Methadone is a crucial tool in SUD treatment. However, outdated federal law still requires that private clinics offering this important treatment deliver it through an independent brick and mortar building. The Covid era emergency authority allowing for methadone home delivery (which has been extended) offers an opportunity to bring together existing private methadone treatment clinic providers to explore opportunities for reductions in brick and mortar locations and provide a cooperative framework where geographic coverage is provided without concentrating multiple providers in one location.
At Mass and Cass 1300 people come to the two methadone clinics every day for their methadone dose. According to clinic staff, 85 percent of them either go back home or on to work, while 15 percent of the 1300, or about 200 people, choose to stay in and around Mass and Cass, some percentage of which choose to buy street pharmaceuticals to augment their methadone dose.
5. The City and BMC must commit to a firm date (within the one-year lease) for transferring BMC’s housing and treatment services at the Roundhouse to alternative locations away from Mass and Cass
The Roundhouse facility was leased jointly by the city and BMC as an emergency winter measure/facility to include transitional housing and two clinical programs. While every encounter that may lead to sustained treatment is a positive, the case management numbers reported suggest a not insubstantial number are still not engaged in SUD treatment. This number of active users walk out the door of the Roundhouse into the clutches of drug dealers. Those who have chosen to enter treatment are faced with the same threat. With the winter emergency no longer pressing, it is time to move these programs from the epicenter of the open-air drug market and the most dangerous place in the city for someone in recovery, to alternate locations either within the BMC institutional footprint for clinical services, and alternative transitional supportive housing away from Mass and Cass.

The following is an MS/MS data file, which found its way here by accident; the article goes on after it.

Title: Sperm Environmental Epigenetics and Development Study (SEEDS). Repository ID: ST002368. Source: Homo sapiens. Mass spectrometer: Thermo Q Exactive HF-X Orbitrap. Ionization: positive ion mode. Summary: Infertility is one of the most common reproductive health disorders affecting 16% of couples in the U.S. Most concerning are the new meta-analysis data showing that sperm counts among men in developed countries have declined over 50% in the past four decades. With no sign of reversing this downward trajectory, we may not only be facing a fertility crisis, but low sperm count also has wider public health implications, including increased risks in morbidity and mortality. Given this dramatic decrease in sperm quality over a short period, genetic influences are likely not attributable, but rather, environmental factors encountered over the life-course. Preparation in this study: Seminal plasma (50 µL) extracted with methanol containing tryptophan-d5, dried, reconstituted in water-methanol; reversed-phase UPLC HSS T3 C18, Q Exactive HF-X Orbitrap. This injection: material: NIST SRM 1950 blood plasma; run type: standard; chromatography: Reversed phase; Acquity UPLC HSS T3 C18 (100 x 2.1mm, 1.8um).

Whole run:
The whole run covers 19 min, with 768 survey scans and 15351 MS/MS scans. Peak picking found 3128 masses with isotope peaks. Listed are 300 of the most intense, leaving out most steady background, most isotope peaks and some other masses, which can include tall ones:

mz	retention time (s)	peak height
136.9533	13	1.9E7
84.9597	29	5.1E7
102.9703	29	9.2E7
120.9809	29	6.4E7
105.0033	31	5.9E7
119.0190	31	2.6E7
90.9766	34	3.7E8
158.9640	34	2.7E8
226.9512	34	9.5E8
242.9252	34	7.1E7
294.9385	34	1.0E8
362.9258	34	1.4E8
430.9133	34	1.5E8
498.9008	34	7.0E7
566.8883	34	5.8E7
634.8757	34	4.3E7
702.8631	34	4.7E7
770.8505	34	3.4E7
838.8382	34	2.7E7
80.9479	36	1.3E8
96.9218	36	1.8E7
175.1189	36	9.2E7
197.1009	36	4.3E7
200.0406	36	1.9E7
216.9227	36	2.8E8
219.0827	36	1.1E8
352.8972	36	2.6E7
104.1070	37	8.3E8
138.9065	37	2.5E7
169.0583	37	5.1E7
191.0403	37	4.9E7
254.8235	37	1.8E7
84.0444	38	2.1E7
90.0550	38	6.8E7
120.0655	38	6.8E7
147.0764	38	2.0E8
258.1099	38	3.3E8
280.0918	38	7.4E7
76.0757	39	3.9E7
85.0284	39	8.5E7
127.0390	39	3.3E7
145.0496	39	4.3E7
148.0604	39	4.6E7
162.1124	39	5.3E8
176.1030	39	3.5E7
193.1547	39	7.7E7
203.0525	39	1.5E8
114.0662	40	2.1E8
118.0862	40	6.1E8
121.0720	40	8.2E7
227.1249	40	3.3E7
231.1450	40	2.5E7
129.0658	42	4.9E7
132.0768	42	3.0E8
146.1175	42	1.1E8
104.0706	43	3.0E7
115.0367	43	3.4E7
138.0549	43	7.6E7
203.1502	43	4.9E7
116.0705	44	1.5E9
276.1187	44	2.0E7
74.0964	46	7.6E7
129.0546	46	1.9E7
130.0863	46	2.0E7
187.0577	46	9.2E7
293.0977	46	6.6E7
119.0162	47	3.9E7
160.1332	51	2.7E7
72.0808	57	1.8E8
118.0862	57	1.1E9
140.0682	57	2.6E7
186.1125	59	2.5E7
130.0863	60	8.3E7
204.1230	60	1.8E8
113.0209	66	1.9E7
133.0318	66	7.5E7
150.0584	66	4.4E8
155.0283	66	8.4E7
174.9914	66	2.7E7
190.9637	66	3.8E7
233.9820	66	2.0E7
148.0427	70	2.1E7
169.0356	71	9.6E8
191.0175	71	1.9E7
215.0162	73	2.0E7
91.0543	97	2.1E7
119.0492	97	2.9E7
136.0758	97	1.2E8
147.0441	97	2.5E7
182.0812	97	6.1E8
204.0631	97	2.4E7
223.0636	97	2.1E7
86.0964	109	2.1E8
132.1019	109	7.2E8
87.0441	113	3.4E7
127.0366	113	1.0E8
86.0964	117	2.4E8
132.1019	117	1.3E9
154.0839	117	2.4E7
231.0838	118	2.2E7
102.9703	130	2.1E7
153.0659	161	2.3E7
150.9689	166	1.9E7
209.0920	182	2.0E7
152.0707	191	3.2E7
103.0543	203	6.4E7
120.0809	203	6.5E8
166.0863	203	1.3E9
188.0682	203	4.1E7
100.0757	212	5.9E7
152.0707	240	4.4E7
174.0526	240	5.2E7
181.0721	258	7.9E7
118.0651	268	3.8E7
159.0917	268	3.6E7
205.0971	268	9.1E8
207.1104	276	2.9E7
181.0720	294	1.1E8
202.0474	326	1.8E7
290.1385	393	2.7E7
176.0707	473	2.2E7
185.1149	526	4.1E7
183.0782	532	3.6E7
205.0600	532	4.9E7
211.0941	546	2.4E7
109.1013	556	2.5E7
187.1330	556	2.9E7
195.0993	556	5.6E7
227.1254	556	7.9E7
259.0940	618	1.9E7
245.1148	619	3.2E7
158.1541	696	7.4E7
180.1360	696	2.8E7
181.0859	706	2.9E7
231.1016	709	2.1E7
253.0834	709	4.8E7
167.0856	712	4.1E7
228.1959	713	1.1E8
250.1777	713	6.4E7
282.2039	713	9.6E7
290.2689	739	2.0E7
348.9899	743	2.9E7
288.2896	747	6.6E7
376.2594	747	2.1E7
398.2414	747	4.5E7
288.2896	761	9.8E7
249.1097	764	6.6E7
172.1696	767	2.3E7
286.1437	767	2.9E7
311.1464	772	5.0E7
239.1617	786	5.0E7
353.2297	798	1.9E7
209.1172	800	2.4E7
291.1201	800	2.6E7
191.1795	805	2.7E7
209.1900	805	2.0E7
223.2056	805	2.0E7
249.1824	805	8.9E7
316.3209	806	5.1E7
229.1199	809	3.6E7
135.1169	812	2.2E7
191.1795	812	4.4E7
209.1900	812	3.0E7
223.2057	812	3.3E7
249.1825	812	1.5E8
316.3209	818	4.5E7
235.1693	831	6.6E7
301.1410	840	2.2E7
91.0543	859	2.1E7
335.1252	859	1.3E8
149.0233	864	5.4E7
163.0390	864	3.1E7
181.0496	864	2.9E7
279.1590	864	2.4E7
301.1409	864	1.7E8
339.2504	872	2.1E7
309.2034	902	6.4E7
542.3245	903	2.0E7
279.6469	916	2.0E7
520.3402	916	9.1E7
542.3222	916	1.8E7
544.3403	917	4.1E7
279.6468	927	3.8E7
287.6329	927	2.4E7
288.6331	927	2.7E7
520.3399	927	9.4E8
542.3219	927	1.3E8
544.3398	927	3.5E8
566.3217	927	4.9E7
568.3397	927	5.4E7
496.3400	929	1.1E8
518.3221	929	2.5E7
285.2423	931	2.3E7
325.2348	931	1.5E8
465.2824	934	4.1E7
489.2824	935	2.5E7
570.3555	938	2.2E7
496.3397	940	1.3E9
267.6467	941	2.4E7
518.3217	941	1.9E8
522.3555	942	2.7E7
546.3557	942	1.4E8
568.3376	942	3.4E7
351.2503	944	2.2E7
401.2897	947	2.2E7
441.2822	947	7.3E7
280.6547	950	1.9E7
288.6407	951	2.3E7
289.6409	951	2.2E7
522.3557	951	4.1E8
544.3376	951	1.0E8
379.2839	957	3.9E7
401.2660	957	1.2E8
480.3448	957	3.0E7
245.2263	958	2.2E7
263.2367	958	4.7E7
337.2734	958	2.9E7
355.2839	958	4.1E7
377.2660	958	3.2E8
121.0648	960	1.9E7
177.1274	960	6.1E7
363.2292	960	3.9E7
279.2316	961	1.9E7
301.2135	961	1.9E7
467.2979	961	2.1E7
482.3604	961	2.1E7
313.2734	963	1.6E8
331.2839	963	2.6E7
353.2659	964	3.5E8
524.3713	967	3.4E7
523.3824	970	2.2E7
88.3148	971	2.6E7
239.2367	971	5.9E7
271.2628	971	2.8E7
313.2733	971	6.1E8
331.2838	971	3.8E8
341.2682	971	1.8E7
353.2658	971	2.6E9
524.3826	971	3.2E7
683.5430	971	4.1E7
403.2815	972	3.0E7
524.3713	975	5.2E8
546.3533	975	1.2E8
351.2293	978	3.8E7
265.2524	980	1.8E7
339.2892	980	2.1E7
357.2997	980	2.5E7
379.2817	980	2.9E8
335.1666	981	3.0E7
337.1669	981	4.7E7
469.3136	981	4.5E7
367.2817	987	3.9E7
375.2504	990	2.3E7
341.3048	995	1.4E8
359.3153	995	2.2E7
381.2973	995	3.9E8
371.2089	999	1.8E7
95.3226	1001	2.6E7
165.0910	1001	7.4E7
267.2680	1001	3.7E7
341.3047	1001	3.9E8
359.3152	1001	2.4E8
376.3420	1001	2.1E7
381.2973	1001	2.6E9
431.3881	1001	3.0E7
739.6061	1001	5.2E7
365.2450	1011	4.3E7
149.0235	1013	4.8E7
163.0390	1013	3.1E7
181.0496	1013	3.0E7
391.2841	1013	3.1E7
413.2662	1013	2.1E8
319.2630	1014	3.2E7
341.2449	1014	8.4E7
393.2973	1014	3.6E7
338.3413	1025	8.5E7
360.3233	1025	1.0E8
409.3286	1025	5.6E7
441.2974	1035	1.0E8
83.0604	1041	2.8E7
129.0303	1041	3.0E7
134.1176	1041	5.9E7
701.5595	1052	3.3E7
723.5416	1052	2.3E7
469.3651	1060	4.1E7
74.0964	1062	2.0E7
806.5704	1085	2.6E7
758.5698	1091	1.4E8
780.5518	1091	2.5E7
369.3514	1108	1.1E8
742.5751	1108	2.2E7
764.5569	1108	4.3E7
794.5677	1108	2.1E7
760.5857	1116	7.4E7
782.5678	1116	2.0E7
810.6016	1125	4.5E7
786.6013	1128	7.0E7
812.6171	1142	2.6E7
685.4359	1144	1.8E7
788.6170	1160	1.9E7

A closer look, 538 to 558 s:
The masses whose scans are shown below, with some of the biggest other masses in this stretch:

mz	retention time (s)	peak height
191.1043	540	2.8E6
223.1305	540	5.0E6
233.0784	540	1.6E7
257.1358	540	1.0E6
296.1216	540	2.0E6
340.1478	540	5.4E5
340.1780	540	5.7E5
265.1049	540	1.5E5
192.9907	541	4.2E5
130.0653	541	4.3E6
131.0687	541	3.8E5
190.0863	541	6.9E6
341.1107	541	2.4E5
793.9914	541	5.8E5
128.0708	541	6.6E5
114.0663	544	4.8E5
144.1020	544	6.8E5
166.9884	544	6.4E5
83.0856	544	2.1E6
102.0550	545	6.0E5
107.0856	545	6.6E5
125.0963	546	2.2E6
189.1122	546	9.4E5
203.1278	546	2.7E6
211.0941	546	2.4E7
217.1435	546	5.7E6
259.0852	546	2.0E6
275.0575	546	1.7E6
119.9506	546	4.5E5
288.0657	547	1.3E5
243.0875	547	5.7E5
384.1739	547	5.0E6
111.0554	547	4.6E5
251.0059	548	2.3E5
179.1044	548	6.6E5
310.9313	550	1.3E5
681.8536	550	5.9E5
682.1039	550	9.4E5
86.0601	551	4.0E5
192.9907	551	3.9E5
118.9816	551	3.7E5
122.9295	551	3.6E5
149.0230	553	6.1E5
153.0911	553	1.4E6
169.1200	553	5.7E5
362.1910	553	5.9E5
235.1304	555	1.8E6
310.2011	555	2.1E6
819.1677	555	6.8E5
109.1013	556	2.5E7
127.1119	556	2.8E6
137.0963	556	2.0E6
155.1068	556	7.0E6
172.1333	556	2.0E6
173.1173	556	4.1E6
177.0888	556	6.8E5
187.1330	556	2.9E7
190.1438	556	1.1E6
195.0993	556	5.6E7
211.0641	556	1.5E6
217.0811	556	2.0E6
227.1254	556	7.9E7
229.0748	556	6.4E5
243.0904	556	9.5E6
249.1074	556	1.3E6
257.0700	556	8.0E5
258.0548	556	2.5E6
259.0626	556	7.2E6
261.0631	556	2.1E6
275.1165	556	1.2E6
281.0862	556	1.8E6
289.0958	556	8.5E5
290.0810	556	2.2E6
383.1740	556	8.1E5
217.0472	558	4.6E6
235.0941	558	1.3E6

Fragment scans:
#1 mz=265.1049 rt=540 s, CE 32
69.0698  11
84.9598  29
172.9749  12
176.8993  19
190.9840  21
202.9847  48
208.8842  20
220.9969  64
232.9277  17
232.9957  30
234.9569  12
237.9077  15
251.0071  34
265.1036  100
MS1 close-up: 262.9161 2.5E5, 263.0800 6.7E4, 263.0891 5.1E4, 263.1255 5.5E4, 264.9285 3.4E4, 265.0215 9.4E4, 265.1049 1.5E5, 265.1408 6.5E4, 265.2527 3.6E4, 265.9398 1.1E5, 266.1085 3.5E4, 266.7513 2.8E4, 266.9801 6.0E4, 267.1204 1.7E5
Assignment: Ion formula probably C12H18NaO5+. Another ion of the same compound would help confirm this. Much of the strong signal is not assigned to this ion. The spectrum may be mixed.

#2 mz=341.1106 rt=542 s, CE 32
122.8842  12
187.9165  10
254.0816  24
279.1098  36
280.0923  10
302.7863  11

6. Permanently Close the Engagement Center at Atkinson Street and Decentralize services by creating new Engagement/Service Centers (or mobile facilities) to serve select locations throughout the City
When the city first proposed an Engagement Center behind the Southampton Shelter, it was on a trial basis. It was designed to be a multi-service center and safe space to help move those in need into treatment or housing. Over time, the Engagement Center has evolved into something much more and something much less desirable. While medical care, through Boston Health Care for the Homeless, is still available and important, drug dealing, drug use, and violence have become commonplace. The Engagement Center itself has become a victim of the concentration of services in the Mass and Cass area.
Only by creating multiple engagement centers in multiple locations throughout the city will the city be able to achieve the kind of scale first envisioned that will permit realistic management of a safe and supportive service delivery vehicle.
We explicitly encourage the exploration of mobile vehicles instead of brick and mortar facilities which also allows greater flexibility in addressing need and managing problem locations.
7. End the Open-Air Drug Market at Mass and Cass
In press conference on January 10, Mayor Wu promised as her short-term strategy to house those in tents, continue public health outreach, repair and clean the streets, and that “the Boston Police Department will ensure a safe environment for residents, businesses, and individuals accessing care.”  While we all applaud the successful removal of the tents and other structures, the open-air drug market persists, which continues to endanger residents and businesses and undermines the will of those trying to recover.